How to Enjoy the “Life” in The Writer’s Life

One of the greatest appeals of living the writer’s life is that we can work anywhere, at any time. Whether it’s a café in Paris at midnight or from a hammock in Ecuador … if there’s something to write with and an Internet connection, we’re in business.

However, in your excitement to kick start your freelance career, you might find that the writing part is taking up all your time, and the life part has been somehow neglected.

It’s totally normal and understandable … but it’s not necessarily healthy.

The benefits of taking time off have been well studied. Time away from your “regular” life—even one as exciting as the writer’s life—lets your brain relax by focusing on something new and different. Your body is replenished and your soul is rejuvenated. You come back to work with a fresh vigor. Your productivity and creativity are both renewed—not to mention your motivation.

And, they say the day before vacation is incredibly productive, so you can feel good about regularly scheduling vacations!

The best part about vacations is that you don’t have to get on a plane to have one. And it doesn’t have to be for two weeks at a time. In fact, you can take a vacation right now, today, if you want to.

Here are 5 steps to taking a real vacation. Follow them and watch your writing/life balance swing back to even!

1. Plan to take the day off.

Actively planning to take the day off means you’re giving yourself permission to not work. This should neutralize any guilty feelings you may have.

The worst thing you could do is take an “accidental” vacation day because you don’t feel motivated to work. That’s not a vacation—it’s procrastination. And at the end of the day, you feel terribly guilty for not having done anything productive.

Granted, every writer has days like these. But taking more regular vacations should reduce their frequency.

2. Let your clients know you’ll be out of the office.

Put up a simple autoresponder on your email that tells your clients you’re out of the office and will return their emails or phone calls upon your return. This is perfectly acceptable and no one will hold it against you.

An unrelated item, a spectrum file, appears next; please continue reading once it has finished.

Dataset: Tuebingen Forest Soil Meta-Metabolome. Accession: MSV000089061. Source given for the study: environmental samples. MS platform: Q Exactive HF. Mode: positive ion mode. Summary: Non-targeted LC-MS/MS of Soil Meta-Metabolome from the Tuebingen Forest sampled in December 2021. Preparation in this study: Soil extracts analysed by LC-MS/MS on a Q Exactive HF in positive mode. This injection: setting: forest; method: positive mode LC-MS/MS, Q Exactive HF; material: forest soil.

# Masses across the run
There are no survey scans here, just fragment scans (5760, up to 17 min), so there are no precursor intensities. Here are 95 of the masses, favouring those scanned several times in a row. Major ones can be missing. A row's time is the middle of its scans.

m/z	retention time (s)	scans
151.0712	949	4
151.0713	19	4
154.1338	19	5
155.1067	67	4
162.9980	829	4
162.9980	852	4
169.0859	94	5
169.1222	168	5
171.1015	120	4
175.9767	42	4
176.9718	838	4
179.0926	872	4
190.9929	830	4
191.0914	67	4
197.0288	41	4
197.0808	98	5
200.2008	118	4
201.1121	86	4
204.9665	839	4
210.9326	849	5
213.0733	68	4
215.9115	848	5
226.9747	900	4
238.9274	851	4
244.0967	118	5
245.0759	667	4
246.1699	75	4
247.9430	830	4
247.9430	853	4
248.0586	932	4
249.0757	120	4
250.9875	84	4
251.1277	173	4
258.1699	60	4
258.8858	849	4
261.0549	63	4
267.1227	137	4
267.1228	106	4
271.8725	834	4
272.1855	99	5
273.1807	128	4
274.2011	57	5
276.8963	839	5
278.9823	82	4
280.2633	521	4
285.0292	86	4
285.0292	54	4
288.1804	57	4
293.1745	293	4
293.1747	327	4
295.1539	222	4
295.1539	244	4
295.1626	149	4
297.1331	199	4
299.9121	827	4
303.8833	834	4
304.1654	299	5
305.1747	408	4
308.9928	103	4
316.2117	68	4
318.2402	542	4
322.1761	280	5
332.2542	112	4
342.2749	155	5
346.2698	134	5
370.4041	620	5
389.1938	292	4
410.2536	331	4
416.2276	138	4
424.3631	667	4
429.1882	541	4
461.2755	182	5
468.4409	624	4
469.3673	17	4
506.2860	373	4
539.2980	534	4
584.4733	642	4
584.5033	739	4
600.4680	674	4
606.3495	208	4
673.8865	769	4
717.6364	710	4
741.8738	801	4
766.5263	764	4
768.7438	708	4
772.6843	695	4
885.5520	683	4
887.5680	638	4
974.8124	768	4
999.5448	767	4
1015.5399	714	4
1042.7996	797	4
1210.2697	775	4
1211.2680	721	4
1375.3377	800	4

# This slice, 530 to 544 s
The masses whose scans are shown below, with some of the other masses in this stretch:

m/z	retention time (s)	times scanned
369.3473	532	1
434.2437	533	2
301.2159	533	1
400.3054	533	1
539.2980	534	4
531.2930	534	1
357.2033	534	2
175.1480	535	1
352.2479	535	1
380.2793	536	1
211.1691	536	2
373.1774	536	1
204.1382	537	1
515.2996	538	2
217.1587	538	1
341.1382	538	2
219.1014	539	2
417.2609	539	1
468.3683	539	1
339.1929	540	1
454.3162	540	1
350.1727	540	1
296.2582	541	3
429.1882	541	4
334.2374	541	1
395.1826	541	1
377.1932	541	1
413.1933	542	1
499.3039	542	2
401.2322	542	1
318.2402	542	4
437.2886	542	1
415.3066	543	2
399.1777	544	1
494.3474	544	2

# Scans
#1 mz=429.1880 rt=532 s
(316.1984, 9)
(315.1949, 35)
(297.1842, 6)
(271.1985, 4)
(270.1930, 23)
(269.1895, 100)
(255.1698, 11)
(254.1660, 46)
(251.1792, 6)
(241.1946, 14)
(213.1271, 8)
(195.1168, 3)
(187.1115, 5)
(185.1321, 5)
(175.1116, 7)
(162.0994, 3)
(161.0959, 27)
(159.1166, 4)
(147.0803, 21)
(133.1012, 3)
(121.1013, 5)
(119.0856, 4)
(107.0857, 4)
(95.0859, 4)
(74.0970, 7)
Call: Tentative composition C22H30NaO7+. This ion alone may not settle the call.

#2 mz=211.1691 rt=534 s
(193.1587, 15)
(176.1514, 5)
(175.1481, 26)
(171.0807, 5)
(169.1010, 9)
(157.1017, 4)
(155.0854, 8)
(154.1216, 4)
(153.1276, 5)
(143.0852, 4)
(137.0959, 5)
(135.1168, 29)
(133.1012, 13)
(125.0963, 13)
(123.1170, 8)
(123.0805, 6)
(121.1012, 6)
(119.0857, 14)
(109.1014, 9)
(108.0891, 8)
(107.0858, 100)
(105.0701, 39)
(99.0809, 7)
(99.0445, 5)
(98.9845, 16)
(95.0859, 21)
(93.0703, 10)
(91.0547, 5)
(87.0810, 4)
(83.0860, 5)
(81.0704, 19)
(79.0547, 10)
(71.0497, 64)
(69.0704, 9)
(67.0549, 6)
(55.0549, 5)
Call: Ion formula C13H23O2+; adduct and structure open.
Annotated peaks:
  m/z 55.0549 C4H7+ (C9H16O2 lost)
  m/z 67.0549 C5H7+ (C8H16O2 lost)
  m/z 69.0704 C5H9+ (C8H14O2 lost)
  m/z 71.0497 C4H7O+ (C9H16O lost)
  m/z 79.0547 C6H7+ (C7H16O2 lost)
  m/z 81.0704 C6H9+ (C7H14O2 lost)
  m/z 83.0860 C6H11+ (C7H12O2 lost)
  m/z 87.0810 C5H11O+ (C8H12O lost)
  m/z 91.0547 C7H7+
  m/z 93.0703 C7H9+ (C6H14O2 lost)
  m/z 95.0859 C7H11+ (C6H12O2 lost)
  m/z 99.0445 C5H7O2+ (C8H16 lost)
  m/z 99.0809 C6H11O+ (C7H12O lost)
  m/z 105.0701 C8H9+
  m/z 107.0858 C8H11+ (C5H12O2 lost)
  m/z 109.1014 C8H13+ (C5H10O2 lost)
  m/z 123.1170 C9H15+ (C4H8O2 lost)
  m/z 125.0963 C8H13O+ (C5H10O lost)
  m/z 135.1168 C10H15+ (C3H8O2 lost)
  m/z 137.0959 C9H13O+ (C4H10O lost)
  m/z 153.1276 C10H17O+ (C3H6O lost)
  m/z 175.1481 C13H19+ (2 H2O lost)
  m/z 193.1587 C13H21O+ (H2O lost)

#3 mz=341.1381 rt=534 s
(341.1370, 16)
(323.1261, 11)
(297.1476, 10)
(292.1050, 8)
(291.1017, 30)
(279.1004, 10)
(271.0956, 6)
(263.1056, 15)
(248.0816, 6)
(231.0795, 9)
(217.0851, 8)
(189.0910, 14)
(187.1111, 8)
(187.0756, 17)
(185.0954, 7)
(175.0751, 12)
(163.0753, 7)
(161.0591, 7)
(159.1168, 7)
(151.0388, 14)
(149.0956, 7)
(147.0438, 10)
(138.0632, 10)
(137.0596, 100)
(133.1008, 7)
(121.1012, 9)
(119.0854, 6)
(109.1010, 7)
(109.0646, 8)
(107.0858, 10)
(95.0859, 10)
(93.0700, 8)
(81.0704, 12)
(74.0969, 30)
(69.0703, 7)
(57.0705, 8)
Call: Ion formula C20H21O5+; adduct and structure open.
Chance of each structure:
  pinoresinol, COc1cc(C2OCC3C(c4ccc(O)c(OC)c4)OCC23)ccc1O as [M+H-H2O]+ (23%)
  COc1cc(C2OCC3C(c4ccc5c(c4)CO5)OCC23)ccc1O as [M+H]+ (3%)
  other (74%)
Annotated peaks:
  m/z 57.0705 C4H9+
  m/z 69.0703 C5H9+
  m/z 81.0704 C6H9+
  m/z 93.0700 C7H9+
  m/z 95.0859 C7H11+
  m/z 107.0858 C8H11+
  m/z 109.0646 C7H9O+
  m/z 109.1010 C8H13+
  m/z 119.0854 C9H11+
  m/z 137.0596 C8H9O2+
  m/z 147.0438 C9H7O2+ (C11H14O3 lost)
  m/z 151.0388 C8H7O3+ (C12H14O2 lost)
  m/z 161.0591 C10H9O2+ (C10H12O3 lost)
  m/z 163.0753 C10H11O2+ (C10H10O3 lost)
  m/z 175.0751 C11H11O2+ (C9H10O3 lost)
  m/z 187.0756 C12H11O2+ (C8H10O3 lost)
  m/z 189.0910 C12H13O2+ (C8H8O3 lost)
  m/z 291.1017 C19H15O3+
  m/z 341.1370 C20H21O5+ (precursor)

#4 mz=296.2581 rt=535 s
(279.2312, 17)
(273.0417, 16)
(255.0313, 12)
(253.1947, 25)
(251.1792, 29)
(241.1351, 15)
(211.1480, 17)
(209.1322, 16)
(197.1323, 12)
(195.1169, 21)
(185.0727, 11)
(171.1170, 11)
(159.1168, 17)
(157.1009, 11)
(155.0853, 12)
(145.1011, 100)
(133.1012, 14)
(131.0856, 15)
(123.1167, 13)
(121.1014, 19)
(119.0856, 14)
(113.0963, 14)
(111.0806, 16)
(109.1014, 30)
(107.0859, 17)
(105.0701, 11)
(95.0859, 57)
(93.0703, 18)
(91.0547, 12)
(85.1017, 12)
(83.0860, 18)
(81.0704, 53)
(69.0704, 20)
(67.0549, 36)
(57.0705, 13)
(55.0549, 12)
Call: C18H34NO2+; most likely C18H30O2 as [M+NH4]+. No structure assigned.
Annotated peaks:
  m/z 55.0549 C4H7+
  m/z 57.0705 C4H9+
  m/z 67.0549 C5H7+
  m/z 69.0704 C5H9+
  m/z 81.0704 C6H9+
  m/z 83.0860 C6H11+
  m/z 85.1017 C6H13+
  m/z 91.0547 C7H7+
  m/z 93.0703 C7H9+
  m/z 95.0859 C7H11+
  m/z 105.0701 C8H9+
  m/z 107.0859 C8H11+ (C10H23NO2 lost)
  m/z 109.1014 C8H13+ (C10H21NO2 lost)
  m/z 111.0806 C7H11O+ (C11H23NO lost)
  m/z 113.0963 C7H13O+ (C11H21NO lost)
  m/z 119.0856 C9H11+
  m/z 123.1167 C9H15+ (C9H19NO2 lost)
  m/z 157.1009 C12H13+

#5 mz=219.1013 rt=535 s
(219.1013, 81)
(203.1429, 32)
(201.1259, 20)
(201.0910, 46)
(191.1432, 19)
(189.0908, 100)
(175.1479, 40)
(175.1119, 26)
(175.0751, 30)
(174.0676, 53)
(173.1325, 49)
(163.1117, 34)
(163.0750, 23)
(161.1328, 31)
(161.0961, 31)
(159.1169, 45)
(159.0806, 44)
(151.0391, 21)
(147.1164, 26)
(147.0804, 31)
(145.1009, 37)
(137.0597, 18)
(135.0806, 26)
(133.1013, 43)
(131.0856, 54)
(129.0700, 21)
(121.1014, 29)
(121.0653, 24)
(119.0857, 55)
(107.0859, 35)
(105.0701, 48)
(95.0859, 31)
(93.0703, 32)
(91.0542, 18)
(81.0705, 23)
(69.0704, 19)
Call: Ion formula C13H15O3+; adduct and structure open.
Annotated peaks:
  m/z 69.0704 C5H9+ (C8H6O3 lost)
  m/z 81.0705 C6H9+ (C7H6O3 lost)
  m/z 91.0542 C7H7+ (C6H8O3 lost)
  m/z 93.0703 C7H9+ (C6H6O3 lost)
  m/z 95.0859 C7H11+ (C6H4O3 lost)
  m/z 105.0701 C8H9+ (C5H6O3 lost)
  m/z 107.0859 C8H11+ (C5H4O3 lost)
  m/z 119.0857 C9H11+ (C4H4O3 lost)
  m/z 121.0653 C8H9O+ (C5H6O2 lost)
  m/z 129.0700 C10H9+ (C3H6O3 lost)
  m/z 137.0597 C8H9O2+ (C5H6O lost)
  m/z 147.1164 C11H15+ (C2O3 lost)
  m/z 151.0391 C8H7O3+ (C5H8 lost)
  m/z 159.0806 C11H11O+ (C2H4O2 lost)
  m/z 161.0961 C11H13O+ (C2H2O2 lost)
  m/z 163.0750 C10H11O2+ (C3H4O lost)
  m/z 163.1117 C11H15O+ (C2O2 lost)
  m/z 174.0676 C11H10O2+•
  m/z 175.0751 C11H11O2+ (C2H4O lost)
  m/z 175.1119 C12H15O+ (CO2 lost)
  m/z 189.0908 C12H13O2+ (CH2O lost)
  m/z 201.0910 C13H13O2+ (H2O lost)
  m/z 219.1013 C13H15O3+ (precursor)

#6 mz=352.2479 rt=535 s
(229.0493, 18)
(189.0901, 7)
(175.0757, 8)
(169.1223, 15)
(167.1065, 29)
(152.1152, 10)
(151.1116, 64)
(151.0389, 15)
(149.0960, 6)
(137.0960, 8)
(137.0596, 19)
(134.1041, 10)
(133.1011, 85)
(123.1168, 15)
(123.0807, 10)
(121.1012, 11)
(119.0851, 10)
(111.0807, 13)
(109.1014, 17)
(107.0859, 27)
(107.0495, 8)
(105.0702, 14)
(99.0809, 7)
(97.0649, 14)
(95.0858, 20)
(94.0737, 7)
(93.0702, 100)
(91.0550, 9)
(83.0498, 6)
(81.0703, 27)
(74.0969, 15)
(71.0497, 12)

This will also reinforce your decision to take the day off. If no one is expecting you to respond or turn something in, you won’t expect you to respond.

3. Distraction-proof your phone.

If you get email on your mobile phone, you can turn this feature off for the day(s) you’re out. Don’t check your computer email either. Not even a peek! You don’t distract yourself with vacation on work time, so don’t get distracted on vacation time with work.

4. Decide ahead of time what you’re going to do.

It doesn’t have to be anything fancy or expensive. You could simply take the day to read a book, eat popcorn and water your plants. But plan to do that.

You may find that without a plan, you’ll be so exhausted from not taking time for yourself; you oversleep or get sucked in to doing chores. Without a plan, you won’t get any real vacationing done, or you may feel that all you’ve done is waste writing time.

5. Do try and get out of the house.

If your office is in your home, beware staying at home for your entire vacation. Close the door to your office so you won’t be tempted to even have a thought related to your work.

6. Take a vacation every quarter, at least.

The end of every quarter is a perfect time to reward yourself with a vacation. Treat it as a mini-New Year’s Eve, with all the glamour and fireworks you need to make it something special.

Plus, knowing vacation is coming gives you something to look forward to and to get motivated to work toward.

On top of your quarterly extravaganzas, plan to take a long weekend or a single day off in-between. Just finish a huge project? Reward yourself!

The point is to take advantage of the flexibility the writer’s life offers. That’s why you chose it in the first place, right?

If during your vacation you find yourself feeling guilty for taking a break, remember this: you are doing exactly what you are supposed to be doing. This is going to make you far more productive, motivated, and rejuvenated for the weeks following.

What are some of your favorite quick vacations? Let me know below, I’d love to try yours!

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Published: April 3, 2013

1 Response to “How to Enjoy the “Life” in The Writer’s Life”

  1. My favorite quick vacation may sound a little blasé and geeky, but I love to find a new coffee shop and hang out for a couple hours without the usual writing project. I'll read the NY Times and Wall Street Journal cover-to-cover, soak up the classical music and coffee aroma, and just relax. Leaving a $5 tip assures I'll be welcome in the same spot a week later, too.

    Steve Roller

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